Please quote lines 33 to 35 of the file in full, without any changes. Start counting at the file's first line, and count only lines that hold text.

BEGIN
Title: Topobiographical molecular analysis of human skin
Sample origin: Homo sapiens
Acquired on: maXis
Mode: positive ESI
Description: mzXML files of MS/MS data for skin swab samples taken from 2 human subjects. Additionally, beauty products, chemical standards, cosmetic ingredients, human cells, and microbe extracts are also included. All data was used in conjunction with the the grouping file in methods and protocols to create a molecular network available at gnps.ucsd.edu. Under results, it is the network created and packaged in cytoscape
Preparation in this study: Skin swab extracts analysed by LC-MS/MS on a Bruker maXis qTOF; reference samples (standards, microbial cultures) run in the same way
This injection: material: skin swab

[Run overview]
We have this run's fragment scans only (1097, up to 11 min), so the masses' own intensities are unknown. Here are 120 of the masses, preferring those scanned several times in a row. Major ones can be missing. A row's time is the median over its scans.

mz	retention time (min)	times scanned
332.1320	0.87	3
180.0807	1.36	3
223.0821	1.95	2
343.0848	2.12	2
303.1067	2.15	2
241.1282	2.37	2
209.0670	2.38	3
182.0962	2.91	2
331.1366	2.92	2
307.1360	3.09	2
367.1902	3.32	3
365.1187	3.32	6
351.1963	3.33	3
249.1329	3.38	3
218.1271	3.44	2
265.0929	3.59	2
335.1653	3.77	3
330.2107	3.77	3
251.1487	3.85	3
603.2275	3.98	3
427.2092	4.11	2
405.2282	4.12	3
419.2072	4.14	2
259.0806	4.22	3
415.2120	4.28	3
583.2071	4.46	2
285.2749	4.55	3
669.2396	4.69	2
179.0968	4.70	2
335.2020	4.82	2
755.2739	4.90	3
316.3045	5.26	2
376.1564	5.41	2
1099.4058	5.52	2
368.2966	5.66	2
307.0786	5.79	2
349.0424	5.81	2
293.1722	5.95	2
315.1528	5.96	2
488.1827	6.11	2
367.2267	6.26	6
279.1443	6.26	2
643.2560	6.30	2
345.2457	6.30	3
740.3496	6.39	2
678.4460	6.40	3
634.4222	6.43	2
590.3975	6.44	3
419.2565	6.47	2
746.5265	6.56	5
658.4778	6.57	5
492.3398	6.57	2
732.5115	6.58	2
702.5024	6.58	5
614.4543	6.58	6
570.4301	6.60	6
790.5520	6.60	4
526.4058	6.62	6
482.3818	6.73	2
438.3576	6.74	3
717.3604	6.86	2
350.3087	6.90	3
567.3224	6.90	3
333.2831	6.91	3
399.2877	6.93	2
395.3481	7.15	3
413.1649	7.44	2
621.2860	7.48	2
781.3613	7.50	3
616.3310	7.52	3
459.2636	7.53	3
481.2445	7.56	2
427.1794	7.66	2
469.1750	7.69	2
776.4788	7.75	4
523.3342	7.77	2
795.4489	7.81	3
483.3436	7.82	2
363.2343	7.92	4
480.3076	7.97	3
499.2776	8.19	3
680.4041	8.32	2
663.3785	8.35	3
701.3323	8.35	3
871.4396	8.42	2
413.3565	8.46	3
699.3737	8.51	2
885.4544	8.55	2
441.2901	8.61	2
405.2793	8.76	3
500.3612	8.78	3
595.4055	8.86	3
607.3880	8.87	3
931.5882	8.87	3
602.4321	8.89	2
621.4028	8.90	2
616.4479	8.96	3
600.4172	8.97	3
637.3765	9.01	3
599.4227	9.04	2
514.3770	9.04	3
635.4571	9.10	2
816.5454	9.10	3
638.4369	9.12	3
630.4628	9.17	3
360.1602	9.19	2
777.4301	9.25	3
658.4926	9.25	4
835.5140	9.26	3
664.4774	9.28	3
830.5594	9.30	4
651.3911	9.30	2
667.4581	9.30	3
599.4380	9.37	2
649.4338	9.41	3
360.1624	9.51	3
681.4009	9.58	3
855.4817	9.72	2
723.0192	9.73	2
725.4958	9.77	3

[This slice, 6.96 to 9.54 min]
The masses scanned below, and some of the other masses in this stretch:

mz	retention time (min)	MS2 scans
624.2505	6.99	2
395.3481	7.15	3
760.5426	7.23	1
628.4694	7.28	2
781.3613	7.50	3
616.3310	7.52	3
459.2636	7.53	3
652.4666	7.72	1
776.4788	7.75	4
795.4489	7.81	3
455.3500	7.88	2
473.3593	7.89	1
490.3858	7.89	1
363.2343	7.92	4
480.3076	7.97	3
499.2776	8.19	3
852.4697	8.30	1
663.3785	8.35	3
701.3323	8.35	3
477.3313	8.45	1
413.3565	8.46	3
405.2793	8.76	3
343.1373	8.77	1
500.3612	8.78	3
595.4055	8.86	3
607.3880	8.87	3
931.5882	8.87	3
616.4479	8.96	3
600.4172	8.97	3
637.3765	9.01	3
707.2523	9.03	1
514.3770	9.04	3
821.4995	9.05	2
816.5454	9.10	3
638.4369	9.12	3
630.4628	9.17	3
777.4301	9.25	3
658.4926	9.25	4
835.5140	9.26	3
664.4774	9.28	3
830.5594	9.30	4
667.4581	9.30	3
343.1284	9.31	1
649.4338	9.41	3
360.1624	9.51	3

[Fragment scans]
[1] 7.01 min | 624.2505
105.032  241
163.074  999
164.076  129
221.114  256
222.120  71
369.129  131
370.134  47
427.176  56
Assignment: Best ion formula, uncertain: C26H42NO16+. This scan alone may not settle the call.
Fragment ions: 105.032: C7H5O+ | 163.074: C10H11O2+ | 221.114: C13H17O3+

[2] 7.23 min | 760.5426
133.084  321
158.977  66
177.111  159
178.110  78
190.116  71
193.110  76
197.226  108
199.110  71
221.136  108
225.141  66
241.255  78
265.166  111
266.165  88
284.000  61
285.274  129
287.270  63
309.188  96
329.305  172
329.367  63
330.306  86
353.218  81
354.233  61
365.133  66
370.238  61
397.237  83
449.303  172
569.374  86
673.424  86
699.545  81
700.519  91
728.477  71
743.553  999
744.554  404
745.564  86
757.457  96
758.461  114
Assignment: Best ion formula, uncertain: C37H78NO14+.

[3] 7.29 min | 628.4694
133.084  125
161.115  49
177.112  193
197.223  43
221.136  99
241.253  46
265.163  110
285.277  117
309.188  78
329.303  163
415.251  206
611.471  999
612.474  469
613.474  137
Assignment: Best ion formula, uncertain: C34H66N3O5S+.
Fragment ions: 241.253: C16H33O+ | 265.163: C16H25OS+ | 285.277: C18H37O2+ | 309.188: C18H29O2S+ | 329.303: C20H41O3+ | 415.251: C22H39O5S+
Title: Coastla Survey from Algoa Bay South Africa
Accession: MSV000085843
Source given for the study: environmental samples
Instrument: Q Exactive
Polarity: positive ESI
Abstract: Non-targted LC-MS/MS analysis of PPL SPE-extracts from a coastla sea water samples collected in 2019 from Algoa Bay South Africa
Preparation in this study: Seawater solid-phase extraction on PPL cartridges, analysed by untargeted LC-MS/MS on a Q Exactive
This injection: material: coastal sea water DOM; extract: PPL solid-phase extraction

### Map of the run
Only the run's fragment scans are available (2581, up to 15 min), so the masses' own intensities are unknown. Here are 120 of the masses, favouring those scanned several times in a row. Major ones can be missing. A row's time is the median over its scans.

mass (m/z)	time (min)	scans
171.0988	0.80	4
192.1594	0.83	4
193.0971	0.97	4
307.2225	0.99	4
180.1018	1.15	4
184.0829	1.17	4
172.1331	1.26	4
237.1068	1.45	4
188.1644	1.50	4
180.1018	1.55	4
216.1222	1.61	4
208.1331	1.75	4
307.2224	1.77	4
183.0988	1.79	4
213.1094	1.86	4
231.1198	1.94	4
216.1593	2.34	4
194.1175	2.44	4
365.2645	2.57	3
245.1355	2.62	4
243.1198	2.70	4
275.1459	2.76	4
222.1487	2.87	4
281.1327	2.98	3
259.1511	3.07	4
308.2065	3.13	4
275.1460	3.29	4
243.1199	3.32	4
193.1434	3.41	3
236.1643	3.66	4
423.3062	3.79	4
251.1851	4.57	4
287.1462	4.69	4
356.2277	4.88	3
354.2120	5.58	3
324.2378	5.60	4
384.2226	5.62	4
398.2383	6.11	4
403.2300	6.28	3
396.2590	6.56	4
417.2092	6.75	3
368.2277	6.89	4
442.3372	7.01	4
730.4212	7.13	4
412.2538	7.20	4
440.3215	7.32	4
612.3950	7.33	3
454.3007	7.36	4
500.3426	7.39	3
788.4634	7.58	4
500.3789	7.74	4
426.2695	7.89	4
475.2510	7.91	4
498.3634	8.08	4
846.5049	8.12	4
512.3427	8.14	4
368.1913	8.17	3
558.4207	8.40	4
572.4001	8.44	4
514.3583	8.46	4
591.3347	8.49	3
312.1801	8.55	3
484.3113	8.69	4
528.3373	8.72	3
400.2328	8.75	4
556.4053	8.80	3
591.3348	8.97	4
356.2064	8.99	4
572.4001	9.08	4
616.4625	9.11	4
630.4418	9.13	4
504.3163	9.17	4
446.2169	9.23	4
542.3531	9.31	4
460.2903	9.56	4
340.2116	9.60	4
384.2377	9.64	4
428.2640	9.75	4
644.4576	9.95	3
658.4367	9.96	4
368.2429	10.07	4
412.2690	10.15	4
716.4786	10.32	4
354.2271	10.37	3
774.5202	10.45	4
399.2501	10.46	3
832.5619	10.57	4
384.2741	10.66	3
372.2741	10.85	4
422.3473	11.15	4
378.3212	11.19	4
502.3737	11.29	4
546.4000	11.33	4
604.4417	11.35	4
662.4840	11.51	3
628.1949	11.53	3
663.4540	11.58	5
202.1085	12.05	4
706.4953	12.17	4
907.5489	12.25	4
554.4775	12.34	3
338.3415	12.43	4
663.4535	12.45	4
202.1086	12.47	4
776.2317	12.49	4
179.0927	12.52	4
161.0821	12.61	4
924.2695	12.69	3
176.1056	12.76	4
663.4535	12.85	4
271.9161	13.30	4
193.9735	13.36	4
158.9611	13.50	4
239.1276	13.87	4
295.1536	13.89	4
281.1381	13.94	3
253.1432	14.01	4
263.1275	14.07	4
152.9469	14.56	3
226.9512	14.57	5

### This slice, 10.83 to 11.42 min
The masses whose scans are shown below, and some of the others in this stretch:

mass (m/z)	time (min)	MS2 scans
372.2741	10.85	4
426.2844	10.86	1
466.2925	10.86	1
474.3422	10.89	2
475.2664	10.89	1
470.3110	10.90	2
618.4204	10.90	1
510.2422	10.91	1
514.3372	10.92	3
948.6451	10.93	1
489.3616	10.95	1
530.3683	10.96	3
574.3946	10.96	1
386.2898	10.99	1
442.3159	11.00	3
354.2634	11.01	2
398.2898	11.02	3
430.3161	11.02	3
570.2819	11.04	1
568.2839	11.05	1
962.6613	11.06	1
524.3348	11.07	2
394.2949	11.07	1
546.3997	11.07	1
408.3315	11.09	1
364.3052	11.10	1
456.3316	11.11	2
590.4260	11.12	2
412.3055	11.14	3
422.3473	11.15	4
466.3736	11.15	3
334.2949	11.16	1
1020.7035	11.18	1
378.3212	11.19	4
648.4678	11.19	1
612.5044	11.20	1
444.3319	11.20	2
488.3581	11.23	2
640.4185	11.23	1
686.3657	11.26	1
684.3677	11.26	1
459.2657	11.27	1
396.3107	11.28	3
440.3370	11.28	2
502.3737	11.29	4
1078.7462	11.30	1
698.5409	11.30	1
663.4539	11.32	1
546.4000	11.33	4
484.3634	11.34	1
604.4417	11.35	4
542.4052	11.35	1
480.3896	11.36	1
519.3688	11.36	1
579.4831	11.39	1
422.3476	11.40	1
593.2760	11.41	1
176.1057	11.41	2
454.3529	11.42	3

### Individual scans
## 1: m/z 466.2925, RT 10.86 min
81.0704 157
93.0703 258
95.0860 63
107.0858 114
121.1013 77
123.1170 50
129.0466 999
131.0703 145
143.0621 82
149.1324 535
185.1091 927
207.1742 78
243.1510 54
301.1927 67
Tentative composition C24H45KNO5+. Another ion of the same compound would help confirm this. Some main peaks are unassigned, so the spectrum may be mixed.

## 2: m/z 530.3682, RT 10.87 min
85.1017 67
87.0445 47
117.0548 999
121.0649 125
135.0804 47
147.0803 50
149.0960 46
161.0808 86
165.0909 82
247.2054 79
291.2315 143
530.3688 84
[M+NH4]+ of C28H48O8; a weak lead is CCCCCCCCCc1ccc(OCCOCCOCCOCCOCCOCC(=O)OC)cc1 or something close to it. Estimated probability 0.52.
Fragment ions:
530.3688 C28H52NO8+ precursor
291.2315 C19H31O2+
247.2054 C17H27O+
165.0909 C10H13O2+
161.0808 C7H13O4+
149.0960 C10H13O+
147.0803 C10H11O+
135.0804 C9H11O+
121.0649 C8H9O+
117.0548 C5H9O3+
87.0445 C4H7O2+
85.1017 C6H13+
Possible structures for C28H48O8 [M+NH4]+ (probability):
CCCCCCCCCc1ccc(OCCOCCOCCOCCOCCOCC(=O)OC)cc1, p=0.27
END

419.2072	4.14	2
259.0806	4.22	3
415.2120	4.28	3